* Soft June retail data offset by upward May revisions
* Euro drops on ZEW survey
* Fed chief to testify to Congress on Tuesday, Wednesday
* Sterling rises after UK inflation jumps
(Adds dollar gains, quotes, US data details and changes byline
and dateline; previous LONDON)
By Michael Connor
NEW YORK, July 15 The dollar got a lift on
Tuesday from retail data showing the U.S. economy expanding but
gains were muted as investors awaited possibly market-moving
congressional testimony by Federal Reserve chief Janet Yellen.
The euro dropped and the British pound jumped 0.5 percent
against the dollar on higher than forecast inflation data, which
encouraged speculation Britain will raise interest rates sooner
than other big economies.
The U.S. dollar index, which weighs the greenback against
six currencies, was up 0.03 percent, versus a 0.02 percent
decline shortly before the U.S. Commerce Department reported a
0.2 percent rise in American retail sales in June.
That was less than expected by global markets but the data
included an upwardly revised 0.5 percent advance in May.
"It was a confusing set of data because the headline was a
little bit weak but the revisions for May were strong enough to
compensate," said Camilla Sutton, currency strategist at Scotia
Capital in Toronto. "Together, we don't really have a
significant change for the outlook for the consumer in Q2."
The dollar stood at 101.64 yen, up 0.1 percent and very
near the trading day's high.
In European trade, the euro fell to a one-week low against
the dollar, dropping to $1.3587, after Germany's ZEW
survey of economic sentiment suggested a shaky start for
Europe's largest economy in the third quarter. It last traded
off 0.1 percent at $136.07.
The euro was also down 0.3 percent lower against the yen at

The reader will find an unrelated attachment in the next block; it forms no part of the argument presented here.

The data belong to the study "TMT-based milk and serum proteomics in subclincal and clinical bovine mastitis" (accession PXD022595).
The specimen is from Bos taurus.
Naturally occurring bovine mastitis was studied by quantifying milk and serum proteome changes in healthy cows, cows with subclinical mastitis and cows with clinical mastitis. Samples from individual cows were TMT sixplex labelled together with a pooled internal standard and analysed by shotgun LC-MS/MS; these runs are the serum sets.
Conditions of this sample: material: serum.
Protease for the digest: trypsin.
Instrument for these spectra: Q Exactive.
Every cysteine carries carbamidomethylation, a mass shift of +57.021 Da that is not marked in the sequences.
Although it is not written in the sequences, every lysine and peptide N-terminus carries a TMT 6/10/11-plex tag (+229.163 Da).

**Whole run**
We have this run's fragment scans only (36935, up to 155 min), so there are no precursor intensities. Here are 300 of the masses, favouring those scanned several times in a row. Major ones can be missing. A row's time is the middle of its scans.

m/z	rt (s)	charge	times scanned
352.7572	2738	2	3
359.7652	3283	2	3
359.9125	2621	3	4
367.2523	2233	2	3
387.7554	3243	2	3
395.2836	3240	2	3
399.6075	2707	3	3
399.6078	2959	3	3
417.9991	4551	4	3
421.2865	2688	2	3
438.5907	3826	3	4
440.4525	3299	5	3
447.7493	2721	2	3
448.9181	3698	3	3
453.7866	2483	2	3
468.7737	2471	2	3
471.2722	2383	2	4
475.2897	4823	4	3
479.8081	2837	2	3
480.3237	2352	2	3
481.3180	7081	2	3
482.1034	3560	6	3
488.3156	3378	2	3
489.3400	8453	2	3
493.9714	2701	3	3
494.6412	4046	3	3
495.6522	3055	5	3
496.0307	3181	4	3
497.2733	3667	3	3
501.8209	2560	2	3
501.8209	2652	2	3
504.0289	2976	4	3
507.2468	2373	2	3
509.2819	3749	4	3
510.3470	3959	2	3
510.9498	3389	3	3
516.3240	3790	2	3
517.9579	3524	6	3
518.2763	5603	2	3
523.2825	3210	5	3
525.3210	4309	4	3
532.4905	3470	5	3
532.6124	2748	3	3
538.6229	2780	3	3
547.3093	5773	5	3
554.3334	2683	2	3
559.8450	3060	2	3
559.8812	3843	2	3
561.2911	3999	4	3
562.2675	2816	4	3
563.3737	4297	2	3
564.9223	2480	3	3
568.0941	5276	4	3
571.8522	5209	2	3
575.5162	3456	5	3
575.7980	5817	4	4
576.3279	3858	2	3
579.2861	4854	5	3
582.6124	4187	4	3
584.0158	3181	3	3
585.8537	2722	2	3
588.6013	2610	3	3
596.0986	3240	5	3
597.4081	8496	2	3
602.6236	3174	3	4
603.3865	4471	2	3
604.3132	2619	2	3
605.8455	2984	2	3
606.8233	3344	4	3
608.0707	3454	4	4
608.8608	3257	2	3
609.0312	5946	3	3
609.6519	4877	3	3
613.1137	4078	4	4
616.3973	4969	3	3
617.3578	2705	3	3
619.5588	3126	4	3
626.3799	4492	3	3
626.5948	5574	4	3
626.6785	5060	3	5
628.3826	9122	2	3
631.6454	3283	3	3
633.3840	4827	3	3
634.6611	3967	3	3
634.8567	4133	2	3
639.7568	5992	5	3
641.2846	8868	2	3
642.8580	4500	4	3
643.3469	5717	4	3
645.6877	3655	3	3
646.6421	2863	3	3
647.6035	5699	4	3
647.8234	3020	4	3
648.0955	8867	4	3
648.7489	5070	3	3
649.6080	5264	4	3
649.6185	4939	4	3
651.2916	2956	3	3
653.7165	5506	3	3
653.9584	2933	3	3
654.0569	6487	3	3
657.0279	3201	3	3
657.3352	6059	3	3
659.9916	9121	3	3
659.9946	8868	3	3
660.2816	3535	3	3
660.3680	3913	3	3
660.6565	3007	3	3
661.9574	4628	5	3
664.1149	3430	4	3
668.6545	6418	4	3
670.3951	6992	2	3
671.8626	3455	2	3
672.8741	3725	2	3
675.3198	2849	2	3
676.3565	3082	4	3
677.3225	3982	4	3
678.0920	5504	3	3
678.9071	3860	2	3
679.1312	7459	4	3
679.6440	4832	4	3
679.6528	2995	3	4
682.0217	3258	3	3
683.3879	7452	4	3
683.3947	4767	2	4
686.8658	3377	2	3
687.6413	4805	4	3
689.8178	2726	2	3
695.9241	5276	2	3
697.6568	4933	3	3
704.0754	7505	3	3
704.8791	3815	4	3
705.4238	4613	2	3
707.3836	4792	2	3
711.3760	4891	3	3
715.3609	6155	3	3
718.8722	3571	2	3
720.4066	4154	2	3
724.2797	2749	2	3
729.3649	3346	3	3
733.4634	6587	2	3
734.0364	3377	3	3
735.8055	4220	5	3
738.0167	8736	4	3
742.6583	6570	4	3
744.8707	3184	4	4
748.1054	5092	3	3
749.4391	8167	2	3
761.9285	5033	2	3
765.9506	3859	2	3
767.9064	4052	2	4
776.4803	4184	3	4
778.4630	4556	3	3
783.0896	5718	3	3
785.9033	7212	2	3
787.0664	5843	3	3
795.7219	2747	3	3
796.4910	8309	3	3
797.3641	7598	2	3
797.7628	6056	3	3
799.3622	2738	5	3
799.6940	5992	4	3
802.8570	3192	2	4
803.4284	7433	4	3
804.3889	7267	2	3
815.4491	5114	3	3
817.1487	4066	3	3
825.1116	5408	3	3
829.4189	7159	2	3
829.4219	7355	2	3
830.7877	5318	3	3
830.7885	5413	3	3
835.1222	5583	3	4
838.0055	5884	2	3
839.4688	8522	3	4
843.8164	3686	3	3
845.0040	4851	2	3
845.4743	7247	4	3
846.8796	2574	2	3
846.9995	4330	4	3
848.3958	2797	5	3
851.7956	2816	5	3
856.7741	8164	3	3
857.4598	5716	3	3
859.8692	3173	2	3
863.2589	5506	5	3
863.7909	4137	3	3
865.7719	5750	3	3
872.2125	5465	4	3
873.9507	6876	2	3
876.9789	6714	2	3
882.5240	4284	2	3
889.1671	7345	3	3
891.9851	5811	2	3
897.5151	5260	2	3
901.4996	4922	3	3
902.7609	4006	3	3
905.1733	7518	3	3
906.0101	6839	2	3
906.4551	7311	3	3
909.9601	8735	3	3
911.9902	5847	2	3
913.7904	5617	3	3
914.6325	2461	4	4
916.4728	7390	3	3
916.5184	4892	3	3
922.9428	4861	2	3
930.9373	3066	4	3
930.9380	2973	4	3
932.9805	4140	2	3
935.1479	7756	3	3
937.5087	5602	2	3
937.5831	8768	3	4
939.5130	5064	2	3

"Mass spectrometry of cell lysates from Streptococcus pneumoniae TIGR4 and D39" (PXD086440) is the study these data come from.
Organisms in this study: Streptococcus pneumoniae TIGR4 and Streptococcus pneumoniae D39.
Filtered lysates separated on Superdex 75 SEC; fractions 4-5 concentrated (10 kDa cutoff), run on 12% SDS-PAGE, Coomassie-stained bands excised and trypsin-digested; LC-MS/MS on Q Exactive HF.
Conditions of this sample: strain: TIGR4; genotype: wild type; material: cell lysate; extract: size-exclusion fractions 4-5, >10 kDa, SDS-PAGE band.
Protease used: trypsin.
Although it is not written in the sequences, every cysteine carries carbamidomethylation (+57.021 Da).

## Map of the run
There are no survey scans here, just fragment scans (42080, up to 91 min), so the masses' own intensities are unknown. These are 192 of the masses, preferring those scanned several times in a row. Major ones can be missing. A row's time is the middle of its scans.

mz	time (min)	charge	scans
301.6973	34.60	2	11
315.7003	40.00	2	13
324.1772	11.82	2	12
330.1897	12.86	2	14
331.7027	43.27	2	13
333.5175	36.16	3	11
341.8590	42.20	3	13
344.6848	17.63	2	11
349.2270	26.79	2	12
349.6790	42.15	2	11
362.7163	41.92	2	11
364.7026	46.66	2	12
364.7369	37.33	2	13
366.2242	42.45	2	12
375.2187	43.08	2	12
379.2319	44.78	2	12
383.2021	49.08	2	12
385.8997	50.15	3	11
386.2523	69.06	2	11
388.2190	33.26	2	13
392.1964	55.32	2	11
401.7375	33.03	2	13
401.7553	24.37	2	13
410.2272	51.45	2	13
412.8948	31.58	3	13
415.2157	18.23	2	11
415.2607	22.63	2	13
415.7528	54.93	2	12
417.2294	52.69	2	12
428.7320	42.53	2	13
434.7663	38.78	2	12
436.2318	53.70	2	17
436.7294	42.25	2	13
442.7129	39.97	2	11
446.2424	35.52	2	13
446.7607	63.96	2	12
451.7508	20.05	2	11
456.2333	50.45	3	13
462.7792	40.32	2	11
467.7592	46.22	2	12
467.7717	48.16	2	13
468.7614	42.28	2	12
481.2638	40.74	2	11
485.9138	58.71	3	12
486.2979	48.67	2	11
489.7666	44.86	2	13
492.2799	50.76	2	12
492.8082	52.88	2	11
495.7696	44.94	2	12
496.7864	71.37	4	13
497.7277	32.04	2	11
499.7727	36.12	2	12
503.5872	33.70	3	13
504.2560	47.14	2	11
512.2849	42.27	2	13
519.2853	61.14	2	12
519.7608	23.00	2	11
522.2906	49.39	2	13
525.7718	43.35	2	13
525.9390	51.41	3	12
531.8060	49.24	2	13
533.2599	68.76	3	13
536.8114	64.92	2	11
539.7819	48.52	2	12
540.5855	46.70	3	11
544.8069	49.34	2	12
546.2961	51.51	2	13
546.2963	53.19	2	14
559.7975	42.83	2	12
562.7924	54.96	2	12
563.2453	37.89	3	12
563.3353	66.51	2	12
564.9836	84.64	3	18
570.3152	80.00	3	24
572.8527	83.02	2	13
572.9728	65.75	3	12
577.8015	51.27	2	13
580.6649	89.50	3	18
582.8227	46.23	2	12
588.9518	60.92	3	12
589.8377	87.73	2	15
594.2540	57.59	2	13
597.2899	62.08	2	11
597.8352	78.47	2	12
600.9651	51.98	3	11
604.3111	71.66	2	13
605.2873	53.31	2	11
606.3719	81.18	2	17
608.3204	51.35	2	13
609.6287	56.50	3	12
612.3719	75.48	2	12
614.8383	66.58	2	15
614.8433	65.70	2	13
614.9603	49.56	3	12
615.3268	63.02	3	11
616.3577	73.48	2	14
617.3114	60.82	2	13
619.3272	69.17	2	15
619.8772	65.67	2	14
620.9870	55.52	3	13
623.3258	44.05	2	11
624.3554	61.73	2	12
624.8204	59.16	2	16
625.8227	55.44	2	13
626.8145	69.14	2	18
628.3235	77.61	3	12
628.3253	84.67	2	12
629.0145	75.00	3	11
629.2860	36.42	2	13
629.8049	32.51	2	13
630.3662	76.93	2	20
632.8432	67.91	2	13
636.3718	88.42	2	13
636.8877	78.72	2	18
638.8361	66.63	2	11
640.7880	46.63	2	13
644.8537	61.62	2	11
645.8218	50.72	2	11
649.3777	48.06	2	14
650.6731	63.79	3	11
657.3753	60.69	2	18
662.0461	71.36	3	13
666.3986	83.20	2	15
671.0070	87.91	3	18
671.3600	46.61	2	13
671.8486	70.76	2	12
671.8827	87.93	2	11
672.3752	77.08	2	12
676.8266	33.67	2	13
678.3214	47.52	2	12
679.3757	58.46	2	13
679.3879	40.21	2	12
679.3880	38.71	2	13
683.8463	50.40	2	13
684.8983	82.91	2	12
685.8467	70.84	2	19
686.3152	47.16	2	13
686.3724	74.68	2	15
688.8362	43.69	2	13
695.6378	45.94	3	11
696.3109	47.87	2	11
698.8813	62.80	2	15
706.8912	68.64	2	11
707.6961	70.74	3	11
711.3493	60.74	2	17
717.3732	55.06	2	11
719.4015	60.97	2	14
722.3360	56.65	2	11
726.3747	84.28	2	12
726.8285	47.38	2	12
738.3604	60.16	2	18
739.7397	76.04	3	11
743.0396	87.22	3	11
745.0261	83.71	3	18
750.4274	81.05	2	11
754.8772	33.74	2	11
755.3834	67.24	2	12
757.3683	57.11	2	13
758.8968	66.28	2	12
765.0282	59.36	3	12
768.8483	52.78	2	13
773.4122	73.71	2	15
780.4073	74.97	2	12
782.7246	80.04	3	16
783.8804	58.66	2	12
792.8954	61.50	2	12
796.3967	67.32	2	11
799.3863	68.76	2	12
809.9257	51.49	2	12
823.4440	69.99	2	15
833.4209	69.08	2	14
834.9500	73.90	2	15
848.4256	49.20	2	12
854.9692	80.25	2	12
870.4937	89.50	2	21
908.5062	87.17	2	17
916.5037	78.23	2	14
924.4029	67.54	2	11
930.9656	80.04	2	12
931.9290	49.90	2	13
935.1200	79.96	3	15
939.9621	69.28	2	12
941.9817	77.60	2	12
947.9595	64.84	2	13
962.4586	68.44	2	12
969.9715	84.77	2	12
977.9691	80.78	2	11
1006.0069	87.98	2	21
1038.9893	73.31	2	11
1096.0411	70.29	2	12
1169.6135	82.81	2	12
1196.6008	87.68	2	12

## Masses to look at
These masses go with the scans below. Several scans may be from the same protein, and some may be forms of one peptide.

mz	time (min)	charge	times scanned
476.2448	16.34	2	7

138.24 yen and 0.6 percent weaker against the British
Investors are awaiting the congressional testimony from
Federal Reserve Chair Janet Yellen later Tuesday and will
examine Yellen's remarks for clues on the timing of interest
rate rises. U.S. data in the second quarter signalled the
economy was gaining momentum.
Private-sector jobs and non-farm payrolls growth in June
were better than economists had expected and the unemployment
rate fell to a near-six-year low of 6.1 percent. But wage
inflation is still subdued, giving ammunition to policymakers to
keep rates lower for longer.
The euro's losses were much deeper against the British pound
which outperformed after data showed a jump in UK inflation.
Consumer prices rose 1.9 percent on the year in June, the
Office for National Statistics said, beating expectation for a
1.6 percent reading.
Against the dollar, the pound surged to a session igh of
$1.7174 after the data from $1.7078 beforehand, up 0.3
percent and within touching distance of a near six-year high of
$1.1780 hit earlier this month.
(Additional reporting by Anirban Nag and Patrick Graham Editing
by W Simon)